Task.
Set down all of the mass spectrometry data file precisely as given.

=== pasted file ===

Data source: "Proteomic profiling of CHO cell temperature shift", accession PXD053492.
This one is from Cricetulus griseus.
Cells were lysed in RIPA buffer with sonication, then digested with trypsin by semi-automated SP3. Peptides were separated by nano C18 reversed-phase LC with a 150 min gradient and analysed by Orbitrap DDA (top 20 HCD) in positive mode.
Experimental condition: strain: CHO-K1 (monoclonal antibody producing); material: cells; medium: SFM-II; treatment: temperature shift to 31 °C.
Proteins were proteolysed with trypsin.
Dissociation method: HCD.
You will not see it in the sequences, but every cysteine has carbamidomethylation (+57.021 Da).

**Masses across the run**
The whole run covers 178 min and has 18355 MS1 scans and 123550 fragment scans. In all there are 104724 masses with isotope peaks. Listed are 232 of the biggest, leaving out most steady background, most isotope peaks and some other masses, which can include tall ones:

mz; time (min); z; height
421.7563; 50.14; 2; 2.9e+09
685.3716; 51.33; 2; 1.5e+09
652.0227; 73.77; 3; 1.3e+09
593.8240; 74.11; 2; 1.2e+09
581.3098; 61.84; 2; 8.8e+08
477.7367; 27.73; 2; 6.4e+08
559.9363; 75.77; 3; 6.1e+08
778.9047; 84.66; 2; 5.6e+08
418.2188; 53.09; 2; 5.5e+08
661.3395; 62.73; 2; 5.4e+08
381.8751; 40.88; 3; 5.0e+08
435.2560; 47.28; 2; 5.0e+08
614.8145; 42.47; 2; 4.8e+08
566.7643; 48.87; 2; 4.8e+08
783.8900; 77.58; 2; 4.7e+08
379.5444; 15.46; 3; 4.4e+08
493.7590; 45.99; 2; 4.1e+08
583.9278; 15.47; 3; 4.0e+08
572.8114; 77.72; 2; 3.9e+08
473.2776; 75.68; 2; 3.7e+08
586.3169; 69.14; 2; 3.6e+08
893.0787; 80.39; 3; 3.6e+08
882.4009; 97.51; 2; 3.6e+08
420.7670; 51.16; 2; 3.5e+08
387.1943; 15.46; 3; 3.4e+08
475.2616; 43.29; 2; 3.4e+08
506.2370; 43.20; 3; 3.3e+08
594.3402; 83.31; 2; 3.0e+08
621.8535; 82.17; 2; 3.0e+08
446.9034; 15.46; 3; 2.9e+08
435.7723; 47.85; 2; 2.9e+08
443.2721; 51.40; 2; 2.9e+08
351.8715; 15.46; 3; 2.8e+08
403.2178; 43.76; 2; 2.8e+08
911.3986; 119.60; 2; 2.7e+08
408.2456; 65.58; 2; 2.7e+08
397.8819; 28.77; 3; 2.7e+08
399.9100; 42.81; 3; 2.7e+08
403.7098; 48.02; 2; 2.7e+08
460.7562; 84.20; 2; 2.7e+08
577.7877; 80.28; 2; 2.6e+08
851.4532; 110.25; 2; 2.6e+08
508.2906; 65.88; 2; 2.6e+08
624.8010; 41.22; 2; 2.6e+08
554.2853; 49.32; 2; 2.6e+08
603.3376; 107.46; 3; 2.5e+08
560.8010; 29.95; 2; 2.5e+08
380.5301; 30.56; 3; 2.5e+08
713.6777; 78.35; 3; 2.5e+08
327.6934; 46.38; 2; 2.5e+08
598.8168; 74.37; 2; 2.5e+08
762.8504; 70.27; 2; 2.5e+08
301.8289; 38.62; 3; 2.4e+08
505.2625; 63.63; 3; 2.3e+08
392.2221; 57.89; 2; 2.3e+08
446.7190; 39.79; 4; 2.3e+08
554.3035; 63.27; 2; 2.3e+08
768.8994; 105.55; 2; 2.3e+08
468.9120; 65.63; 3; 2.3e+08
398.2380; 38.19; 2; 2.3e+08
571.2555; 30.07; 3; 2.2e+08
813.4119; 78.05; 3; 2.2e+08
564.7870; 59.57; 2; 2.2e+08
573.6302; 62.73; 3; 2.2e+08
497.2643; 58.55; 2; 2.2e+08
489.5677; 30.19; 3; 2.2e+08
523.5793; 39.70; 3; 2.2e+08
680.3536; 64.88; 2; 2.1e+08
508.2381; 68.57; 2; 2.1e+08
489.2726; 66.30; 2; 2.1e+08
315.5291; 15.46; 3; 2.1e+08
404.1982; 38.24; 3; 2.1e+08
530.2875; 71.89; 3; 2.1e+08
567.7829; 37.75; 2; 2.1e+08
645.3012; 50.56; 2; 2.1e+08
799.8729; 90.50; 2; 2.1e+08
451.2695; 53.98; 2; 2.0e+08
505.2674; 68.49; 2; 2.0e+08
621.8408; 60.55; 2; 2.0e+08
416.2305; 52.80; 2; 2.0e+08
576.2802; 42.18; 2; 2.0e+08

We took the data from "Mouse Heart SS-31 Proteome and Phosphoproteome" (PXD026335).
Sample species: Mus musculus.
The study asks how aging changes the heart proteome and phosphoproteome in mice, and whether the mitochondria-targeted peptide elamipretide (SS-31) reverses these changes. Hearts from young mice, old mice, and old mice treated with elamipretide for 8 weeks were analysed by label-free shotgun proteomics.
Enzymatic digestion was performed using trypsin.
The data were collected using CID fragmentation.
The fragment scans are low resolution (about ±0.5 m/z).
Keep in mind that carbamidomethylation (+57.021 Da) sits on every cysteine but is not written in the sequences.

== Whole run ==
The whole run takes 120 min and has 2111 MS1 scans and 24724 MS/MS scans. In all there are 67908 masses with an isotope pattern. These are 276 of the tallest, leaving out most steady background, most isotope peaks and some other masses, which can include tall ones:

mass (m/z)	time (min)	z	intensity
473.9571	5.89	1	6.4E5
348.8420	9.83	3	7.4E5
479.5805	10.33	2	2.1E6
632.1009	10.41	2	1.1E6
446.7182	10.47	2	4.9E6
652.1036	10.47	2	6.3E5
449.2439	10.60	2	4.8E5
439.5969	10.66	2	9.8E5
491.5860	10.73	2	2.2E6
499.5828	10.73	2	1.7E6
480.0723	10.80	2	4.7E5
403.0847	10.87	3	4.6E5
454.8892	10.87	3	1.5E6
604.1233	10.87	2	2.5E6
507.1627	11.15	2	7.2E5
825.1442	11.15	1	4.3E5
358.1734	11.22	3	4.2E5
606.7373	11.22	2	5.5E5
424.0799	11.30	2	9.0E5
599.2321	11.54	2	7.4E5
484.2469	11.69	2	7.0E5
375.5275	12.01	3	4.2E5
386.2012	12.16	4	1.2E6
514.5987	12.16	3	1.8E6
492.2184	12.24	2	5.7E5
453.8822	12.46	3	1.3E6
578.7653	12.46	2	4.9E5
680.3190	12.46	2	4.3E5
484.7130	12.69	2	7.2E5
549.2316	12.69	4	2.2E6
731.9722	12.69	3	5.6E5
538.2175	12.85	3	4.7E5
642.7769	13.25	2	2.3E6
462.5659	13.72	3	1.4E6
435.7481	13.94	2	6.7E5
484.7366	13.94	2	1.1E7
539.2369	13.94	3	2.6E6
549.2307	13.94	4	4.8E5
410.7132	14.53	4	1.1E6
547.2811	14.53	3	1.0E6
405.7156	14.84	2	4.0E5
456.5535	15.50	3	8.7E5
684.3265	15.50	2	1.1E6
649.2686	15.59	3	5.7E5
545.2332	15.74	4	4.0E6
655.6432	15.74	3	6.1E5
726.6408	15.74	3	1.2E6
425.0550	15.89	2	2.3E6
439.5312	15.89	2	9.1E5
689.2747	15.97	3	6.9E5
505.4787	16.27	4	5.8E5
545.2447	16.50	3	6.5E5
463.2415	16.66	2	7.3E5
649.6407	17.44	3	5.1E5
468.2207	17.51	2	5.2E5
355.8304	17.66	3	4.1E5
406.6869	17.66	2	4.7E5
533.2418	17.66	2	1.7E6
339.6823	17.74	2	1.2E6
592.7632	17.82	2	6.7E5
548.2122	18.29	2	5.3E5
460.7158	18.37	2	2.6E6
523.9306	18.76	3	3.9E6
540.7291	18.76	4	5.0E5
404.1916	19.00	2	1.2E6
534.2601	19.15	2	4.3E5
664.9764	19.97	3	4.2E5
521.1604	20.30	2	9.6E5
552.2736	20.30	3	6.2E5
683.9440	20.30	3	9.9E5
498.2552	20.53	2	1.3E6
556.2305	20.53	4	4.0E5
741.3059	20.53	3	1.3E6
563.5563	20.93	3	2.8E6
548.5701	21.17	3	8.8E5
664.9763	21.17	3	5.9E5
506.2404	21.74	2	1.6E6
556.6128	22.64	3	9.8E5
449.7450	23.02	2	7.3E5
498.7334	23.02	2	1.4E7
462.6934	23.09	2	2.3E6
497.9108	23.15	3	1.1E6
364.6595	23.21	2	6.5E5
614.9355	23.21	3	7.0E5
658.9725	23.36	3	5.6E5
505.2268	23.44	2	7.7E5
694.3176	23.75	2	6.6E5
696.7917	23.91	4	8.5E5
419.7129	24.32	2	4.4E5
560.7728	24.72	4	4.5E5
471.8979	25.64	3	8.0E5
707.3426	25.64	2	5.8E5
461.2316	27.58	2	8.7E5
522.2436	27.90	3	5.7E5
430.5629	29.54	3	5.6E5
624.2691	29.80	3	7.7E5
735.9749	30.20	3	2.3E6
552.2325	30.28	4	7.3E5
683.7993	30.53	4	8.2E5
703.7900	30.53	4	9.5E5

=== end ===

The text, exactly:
Data source: "Proteomic profiling of CHO cell temperature shift", accession PXD053492.
This one is from Cricetulus griseus.
Cells were lysed in RIPA buffer with sonication, then digested with trypsin by semi-automated SP3. Peptides were separated by nano C18 reversed-phase LC with a 150 min gradient and analysed by Orbitrap DDA (top 20 HCD) in positive mode.
Experimental condition: strain: CHO-K1 (monoclonal antibody producing); material: cells; medium: SFM-II; treatment: temperature shift to 31 °C.
Proteins were proteolysed with trypsin.
Dissociation method: HCD.
You will not see it in the sequences, but every cysteine has carbamidomethylation (+57.021 Da).

**Masses across the run**
The whole run covers 178 min and has 18355 MS1 scans and 123550 fragment scans. In all there are 104724 masses with isotope peaks. Listed are 232 of the biggest, leaving out most steady background, most isotope peaks and some other masses, which can include tall ones:

mz; time (min); z; height
421.7563; 50.14; 2; 2.9e+09
685.3716; 51.33; 2; 1.5e+09
652.0227; 73.77; 3; 1.3e+09
593.8240; 74.11; 2; 1.2e+09
581.3098; 61.84; 2; 8.8e+08
477.7367; 27.73; 2; 6.4e+08
559.9363; 75.77; 3; 6.1e+08
778.9047; 84.66; 2; 5.6e+08
418.2188; 53.09; 2; 5.5e+08
661.3395; 62.73; 2; 5.4e+08
381.8751; 40.88; 3; 5.0e+08
435.2560; 47.28; 2; 5.0e+08
614.8145; 42.47; 2; 4.8e+08
566.7643; 48.87; 2; 4.8e+08
783.8900; 77.58; 2; 4.7e+08
379.5444; 15.46; 3; 4.4e+08
493.7590; 45.99; 2; 4.1e+08
583.9278; 15.47; 3; 4.0e+08
572.8114; 77.72; 2; 3.9e+08
473.2776; 75.68; 2; 3.7e+08
586.3169; 69.14; 2; 3.6e+08
893.0787; 80.39; 3; 3.6e+08
882.4009; 97.51; 2; 3.6e+08
420.7670; 51.16; 2; 3.5e+08
387.1943; 15.46; 3; 3.4e+08
475.2616; 43.29; 2; 3.4e+08
506.2370; 43.20; 3; 3.3e+08
594.3402; 83.31; 2; 3.0e+08
621.8535; 82.17; 2; 3.0e+08
446.9034; 15.46; 3; 2.9e+08
435.7723; 47.85; 2; 2.9e+08
443.2721; 51.40; 2; 2.9e+08
351.8715; 15.46; 3; 2.8e+08
403.2178; 43.76; 2; 2.8e+08
911.3986; 119.60; 2; 2.7e+08
408.2456; 65.58; 2; 2.7e+08
397.8819; 28.77; 3; 2.7e+08
399.9100; 42.81; 3; 2.7e+08
403.7098; 48.02; 2; 2.7e+08
460.7562; 84.20; 2; 2.7e+08
577.7877; 80.28; 2; 2.6e+08
851.4532; 110.25; 2; 2.6e+08
508.2906; 65.88; 2; 2.6e+08
624.8010; 41.22; 2; 2.6e+08
554.2853; 49.32; 2; 2.6e+08
603.3376; 107.46; 3; 2.5e+08
560.8010; 29.95; 2; 2.5e+08
380.5301; 30.56; 3; 2.5e+08
713.6777; 78.35; 3; 2.5e+08
327.6934; 46.38; 2; 2.5e+08
598.8168; 74.37; 2; 2.5e+08
762.8504; 70.27; 2; 2.5e+08
301.8289; 38.62; 3; 2.4e+08
505.2625; 63.63; 3; 2.3e+08
392.2221; 57.89; 2; 2.3e+08
446.7190; 39.79; 4; 2.3e+08
554.3035; 63.27; 2; 2.3e+08
768.8994; 105.55; 2; 2.3e+08
468.9120; 65.63; 3; 2.3e+08
398.2380; 38.19; 2; 2.3e+08
571.2555; 30.07; 3; 2.2e+08
813.4119; 78.05; 3; 2.2e+08
564.7870; 59.57; 2; 2.2e+08
573.6302; 62.73; 3; 2.2e+08
497.2643; 58.55; 2; 2.2e+08
489.5677; 30.19; 3; 2.2e+08
523.5793; 39.70; 3; 2.2e+08
680.3536; 64.88; 2; 2.1e+08
508.2381; 68.57; 2; 2.1e+08
489.2726; 66.30; 2; 2.1e+08
315.5291; 15.46; 3; 2.1e+08
404.1982; 38.24; 3; 2.1e+08
530.2875; 71.89; 3; 2.1e+08
567.7829; 37.75; 2; 2.1e+08
645.3012; 50.56; 2; 2.1e+08
799.8729; 90.50; 2; 2.1e+08
451.2695; 53.98; 2; 2.0e+08
505.2674; 68.49; 2; 2.0e+08
621.8408; 60.55; 2; 2.0e+08
416.2305; 52.80; 2; 2.0e+08
576.2802; 42.18; 2; 2.0e+08

We took the data from "Mouse Heart SS-31 Proteome and Phosphoproteome" (PXD026335).
Sample species: Mus musculus.
The study asks how aging changes the heart proteome and phosphoproteome in mice, and whether the mitochondria-targeted peptide elamipretide (SS-31) reverses these changes. Hearts from young mice, old mice, and old mice treated with elamipretide for 8 weeks were analysed by label-free shotgun proteomics.
Enzymatic digestion was performed using trypsin.
The data were collected using CID fragmentation.
The fragment scans are low resolution (about ±0.5 m/z).
Keep in mind that carbamidomethylation (+57.021 Da) sits on every cysteine but is not written in the sequences.

== Whole run ==
The whole run takes 120 min and has 2111 MS1 scans and 24724 MS/MS scans. In all there are 67908 masses with an isotope pattern. These are 276 of the tallest, leaving out most steady background, most isotope peaks and some other masses, which can include tall ones:

mass (m/z)	time (min)	z	intensity
473.9571	5.89	1	6.4E5
348.8420	9.83	3	7.4E5
479.5805	10.33	2	2.1E6
632.1009	10.41	2	1.1E6
446.7182	10.47	2	4.9E6
652.1036	10.47	2	6.3E5
449.2439	10.60	2	4.8E5
439.5969	10.66	2	9.8E5
491.5860	10.73	2	2.2E6
499.5828	10.73	2	1.7E6
480.0723	10.80	2	4.7E5
403.0847	10.87	3	4.6E5
454.8892	10.87	3	1.5E6
604.1233	10.87	2	2.5E6
507.1627	11.15	2	7.2E5
825.1442	11.15	1	4.3E5
358.1734	11.22	3	4.2E5
606.7373	11.22	2	5.5E5
424.0799	11.30	2	9.0E5
599.2321	11.54	2	7.4E5
484.2469	11.69	2	7.0E5
375.5275	12.01	3	4.2E5
386.2012	12.16	4	1.2E6
514.5987	12.16	3	1.8E6
492.2184	12.24	2	5.7E5
453.8822	12.46	3	1.3E6
578.7653	12.46	2	4.9E5
680.3190	12.46	2	4.3E5
484.7130	12.69	2	7.2E5
549.2316	12.69	4	2.2E6
731.9722	12.69	3	5.6E5
538.2175	12.85	3	4.7E5
642.7769	13.25	2	2.3E6
462.5659	13.72	3	1.4E6
435.7481	13.94	2	6.7E5
484.7366	13.94	2	1.1E7
539.2369	13.94	3	2.6E6
549.2307	13.94	4	4.8E5
410.7132	14.53	4	1.1E6
547.2811	14.53	3	1.0E6
405.7156	14.84	2	4.0E5
456.5535	15.50	3	8.7E5
684.3265	15.50	2	1.1E6
649.2686	15.59	3	5.7E5
545.2332	15.74	4	4.0E6
655.6432	15.74	3	6.1E5
726.6408	15.74	3	1.2E6
425.0550	15.89	2	2.3E6
439.5312	15.89	2	9.1E5
689.2747	15.97	3	6.9E5
505.4787	16.27	4	5.8E5
545.2447	16.50	3	6.5E5
463.2415	16.66	2	7.3E5
649.6407	17.44	3	5.1E5
468.2207	17.51	2	5.2E5
355.8304	17.66	3	4.1E5
406.6869	17.66	2	4.7E5
533.2418	17.66	2	1.7E6
339.6823	17.74	2	1.2E6
592.7632	17.82	2	6.7E5
548.2122	18.29	2	5.3E5
460.7158	18.37	2	2.6E6
523.9306	18.76	3	3.9E6
540.7291	18.76	4	5.0E5
404.1916	19.00	2	1.2E6
534.2601	19.15	2	4.3E5
664.9764	19.97	3	4.2E5
521.1604	20.30	2	9.6E5
552.2736	20.30	3	6.2E5
683.9440	20.30	3	9.9E5
498.2552	20.53	2	1.3E6
556.2305	20.53	4	4.0E5
741.3059	20.53	3	1.3E6
563.5563	20.93	3	2.8E6
548.5701	21.17	3	8.8E5
664.9763	21.17	3	5.9E5
506.2404	21.74	2	1.6E6
556.6128	22.64	3	9.8E5
449.7450	23.02	2	7.3E5
498.7334	23.02	2	1.4E7
462.6934	23.09	2	2.3E6
497.9108	23.15	3	1.1E6
364.6595	23.21	2	6.5E5
614.9355	23.21	3	7.0E5
658.9725	23.36	3	5.6E5
505.2268	23.44	2	7.7E5
694.3176	23.75	2	6.6E5
696.7917	23.91	4	8.5E5
419.7129	24.32	2	4.4E5
560.7728	24.72	4	4.5E5
471.8979	25.64	3	8.0E5
707.3426	25.64	2	5.8E5
461.2316	27.58	2	8.7E5
522.2436	27.90	3	5.7E5
430.5629	29.54	3	5.6E5
624.2691	29.80	3	7.7E5
735.9749	30.20	3	2.3E6
552.2325	30.28	4	7.3E5
683.7993	30.53	4	8.2E5
703.7900	30.53	4	9.5E5